To the World Bank, unemployment refers to the share of the labour force that is without work but is available and seeking employment. At the same time, the Nigeria Bureau of Statistics (NBS) described an unemployed person as part of the labour force but does not work for up to 40 hours per week within the reference week (the preceding week before measurement). This is closely related to underemployment, which refers to any individual who works for only 20-29 hours per week within the reference week in Nigeria.
Generally, as at the fourth quarter of 2020, report from NBS shows that 33.3 percent of Nigeria labour force were unemployed while 22.8 percent were underemployed. According to Statista, unemployment rate in Nigeria which stood at 32.5 percent in 2021 would increase slightly to 33 percent again in 2022.
For the same 2022, Nigeria has a 49 percent employment rate while unemployment rate has been projected to reach 37 percent. In contrast, Trading Economics estimated a 32 percent rate for the fourth quarter 2022 and a decrease to 30 percent by 2023. Considering all these, at any given time from the fourth quarter of 2020 to 2023, there is an estimated 20 million unemployed Nigerians. Hence, the situation has not significantly improved.
Looking at youth unemployment in Nigeria, the NBS unemployment report shows that in 2020 (Q4), 42.5 percent of young Nigerians (age 15-34) were unemployed. About 2 in 10 (21%) of these young Nigerians were underemployed. Only 36.5 percent of labour force population were fully employed within reference period. This is line with a trend that has seen the rate increase since 2015 which is call for serious concerns. Although, the rate of unemployment for young Nigerians (age 25-24) was forecasted to stand at 53 percent by 2022 and expected to drop to 51 percent by 2023, the situation would only be slightly better as an estimated 5 million youth still be unemployed.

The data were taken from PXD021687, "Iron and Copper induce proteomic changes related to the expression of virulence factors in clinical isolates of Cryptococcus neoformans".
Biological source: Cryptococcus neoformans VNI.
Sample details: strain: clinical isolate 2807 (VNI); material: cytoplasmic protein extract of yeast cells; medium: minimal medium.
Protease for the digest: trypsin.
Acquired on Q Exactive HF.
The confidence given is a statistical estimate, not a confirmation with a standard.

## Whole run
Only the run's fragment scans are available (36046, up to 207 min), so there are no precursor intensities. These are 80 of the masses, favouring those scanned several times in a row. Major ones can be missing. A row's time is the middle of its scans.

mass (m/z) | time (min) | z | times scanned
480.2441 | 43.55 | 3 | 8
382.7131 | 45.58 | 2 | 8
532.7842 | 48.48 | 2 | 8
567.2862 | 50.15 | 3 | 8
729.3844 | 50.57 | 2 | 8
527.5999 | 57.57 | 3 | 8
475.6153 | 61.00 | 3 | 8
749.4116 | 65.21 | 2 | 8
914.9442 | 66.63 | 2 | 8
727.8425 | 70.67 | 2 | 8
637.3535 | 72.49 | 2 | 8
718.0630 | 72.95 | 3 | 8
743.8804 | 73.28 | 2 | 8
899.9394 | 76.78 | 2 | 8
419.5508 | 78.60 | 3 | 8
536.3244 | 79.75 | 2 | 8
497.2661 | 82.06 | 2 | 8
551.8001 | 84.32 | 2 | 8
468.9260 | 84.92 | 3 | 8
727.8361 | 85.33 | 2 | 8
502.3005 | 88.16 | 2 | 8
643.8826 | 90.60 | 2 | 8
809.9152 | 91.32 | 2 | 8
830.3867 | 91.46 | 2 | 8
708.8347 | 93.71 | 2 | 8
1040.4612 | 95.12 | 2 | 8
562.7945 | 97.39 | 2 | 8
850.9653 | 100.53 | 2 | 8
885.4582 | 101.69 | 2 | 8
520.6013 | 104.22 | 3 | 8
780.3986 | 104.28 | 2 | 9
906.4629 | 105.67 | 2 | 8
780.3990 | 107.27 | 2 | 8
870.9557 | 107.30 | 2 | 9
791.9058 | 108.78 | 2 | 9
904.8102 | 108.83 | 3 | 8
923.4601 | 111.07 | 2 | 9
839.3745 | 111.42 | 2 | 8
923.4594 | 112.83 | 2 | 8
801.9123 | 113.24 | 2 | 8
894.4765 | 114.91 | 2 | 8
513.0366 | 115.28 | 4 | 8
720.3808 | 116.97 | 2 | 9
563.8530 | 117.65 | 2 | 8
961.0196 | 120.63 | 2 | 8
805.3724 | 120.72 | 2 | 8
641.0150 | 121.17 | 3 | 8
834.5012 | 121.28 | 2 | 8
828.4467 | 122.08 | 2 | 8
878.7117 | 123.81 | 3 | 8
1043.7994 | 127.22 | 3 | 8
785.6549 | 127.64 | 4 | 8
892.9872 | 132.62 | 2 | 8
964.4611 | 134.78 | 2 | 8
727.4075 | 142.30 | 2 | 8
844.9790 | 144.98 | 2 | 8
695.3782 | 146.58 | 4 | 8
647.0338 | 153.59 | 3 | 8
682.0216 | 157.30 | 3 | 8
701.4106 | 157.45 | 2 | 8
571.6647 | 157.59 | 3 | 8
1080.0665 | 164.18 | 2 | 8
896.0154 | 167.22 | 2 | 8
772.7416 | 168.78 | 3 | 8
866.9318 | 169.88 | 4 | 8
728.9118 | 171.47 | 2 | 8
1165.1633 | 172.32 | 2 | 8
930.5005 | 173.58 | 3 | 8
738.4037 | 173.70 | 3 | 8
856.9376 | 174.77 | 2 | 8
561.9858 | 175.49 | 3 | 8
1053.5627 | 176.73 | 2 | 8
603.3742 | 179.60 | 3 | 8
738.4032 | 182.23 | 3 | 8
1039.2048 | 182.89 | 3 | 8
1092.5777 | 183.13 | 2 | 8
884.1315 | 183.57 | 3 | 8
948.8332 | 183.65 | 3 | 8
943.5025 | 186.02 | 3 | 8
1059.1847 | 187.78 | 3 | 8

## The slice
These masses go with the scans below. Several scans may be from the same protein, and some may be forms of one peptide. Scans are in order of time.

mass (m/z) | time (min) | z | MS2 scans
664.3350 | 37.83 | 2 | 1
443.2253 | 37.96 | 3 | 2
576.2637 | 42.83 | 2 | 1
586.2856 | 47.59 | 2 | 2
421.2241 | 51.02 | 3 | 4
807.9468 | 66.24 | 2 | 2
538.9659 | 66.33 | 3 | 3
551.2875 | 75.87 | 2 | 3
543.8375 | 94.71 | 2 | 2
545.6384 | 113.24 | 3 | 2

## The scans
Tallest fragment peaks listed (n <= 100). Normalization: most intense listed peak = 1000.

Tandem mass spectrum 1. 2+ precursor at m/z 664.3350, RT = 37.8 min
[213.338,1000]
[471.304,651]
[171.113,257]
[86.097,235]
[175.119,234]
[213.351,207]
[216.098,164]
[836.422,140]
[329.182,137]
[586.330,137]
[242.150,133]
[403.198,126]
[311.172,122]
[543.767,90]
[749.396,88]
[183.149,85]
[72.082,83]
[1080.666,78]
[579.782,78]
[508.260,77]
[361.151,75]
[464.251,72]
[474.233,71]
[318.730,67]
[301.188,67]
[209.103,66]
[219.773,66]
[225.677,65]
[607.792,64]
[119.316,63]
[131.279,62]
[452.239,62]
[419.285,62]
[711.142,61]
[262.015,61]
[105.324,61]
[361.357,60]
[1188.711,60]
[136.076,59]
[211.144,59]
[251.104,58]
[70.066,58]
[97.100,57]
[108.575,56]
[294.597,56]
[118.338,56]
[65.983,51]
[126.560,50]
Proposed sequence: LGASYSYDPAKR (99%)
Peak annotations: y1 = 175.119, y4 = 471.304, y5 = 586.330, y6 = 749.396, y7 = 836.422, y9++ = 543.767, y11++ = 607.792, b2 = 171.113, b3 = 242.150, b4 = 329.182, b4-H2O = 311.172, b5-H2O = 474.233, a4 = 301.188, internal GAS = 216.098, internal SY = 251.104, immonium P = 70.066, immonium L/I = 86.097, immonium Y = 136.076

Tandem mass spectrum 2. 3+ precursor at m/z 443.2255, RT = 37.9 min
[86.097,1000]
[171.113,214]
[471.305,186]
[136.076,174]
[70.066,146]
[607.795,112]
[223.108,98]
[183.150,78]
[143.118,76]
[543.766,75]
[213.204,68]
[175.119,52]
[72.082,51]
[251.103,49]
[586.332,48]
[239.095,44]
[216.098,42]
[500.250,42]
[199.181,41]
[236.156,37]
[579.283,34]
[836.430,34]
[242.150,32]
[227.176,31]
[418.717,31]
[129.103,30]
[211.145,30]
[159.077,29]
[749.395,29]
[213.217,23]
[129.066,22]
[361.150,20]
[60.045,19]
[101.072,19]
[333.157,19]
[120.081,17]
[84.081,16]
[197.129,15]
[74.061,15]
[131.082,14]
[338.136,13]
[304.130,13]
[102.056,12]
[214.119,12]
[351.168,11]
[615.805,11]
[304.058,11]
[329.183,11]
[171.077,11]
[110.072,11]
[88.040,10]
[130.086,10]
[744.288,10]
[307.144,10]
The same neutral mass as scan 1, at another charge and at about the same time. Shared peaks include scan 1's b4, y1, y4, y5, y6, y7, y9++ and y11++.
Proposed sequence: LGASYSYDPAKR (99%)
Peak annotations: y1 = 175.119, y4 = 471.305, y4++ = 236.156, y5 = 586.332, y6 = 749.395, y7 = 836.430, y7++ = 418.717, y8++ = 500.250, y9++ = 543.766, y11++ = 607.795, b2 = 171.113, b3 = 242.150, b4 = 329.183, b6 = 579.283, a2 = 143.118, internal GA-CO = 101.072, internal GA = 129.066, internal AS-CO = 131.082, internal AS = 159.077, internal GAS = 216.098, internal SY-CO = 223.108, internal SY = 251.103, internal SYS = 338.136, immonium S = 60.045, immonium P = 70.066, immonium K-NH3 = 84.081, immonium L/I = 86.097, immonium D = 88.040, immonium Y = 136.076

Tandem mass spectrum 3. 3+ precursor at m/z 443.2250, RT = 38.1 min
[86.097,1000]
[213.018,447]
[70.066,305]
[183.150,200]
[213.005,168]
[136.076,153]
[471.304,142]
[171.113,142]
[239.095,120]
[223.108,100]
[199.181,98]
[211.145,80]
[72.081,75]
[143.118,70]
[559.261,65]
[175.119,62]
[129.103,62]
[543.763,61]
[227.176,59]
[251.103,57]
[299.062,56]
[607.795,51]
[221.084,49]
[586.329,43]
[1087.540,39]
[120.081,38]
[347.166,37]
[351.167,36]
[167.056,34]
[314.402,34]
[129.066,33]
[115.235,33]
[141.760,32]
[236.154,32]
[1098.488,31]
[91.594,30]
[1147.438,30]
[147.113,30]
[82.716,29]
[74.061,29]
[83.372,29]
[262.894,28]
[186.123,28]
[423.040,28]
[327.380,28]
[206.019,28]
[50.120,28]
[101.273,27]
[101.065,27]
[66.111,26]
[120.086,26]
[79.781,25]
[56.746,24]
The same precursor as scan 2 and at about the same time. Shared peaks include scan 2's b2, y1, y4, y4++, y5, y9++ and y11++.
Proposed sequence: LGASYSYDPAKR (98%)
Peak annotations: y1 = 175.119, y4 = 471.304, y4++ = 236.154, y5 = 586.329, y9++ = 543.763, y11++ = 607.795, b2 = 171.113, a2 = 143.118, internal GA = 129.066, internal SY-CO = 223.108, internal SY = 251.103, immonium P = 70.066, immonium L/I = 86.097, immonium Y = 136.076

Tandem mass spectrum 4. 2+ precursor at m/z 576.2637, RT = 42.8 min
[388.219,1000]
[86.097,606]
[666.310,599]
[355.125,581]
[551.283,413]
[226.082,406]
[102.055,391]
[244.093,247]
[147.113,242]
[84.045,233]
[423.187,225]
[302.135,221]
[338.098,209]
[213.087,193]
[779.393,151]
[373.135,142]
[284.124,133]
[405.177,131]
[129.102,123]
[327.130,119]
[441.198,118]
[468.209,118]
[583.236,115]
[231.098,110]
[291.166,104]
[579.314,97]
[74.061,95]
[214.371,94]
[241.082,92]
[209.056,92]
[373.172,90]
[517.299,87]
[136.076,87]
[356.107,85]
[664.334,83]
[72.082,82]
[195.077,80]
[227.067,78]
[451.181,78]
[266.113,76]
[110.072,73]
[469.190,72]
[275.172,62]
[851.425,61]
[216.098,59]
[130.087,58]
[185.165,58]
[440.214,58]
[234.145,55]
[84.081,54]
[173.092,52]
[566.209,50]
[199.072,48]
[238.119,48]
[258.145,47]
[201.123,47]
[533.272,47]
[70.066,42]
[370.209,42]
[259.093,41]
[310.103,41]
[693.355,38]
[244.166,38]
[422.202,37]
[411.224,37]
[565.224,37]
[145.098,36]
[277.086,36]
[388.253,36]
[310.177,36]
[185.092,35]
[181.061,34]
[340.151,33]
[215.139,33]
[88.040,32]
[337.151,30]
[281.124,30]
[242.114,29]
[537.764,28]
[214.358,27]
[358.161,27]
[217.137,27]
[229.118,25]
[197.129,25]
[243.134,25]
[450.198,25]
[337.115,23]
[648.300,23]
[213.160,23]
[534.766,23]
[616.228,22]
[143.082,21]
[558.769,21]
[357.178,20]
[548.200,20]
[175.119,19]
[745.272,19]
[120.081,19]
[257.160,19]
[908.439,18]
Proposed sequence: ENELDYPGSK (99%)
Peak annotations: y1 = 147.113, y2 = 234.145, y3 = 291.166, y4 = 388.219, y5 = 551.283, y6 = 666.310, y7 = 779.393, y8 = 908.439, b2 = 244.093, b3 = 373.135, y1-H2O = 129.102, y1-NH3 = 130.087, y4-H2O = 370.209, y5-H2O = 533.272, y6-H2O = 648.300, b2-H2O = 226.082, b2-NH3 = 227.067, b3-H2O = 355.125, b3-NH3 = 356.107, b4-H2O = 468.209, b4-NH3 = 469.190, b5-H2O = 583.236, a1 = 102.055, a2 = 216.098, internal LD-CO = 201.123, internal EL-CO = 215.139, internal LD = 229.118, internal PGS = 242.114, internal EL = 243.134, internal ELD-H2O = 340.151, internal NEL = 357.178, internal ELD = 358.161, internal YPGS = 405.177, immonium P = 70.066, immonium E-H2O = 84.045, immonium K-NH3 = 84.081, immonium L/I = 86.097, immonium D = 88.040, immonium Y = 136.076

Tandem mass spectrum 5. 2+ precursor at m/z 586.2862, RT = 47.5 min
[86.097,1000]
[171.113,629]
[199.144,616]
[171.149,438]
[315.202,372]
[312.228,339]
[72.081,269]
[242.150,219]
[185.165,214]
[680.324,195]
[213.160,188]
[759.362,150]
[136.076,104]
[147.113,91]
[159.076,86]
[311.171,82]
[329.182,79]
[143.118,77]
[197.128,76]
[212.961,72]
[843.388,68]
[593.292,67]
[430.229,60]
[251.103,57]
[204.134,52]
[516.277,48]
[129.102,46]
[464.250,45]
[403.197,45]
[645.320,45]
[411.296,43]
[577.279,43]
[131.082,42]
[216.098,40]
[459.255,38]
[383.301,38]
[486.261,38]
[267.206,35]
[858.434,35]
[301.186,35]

Despite successive administrations’ initiation and implementation of several policies, reforms, and frameworks towards overcoming the challenges of unemployment, poverty, and national development in Nigeria, the result has been far from encouraging due to a lack of technical framework, administrative commitment, and continuity. However, for this situation to change for the better, the government must deploy sustained policy action and appropriate strategies.
In this regard, YMonitor examined how well the Nigerian Youth Employment Action Plan (NIYEAP) – for the period of 2021 to 2024 – can make a significant impact on youth employability and employment, as the government aims to use it to address the unemployment crisis by focusing efforts on some priority areas with high potential for the creation of decent jobs for teeming Nigerian youth.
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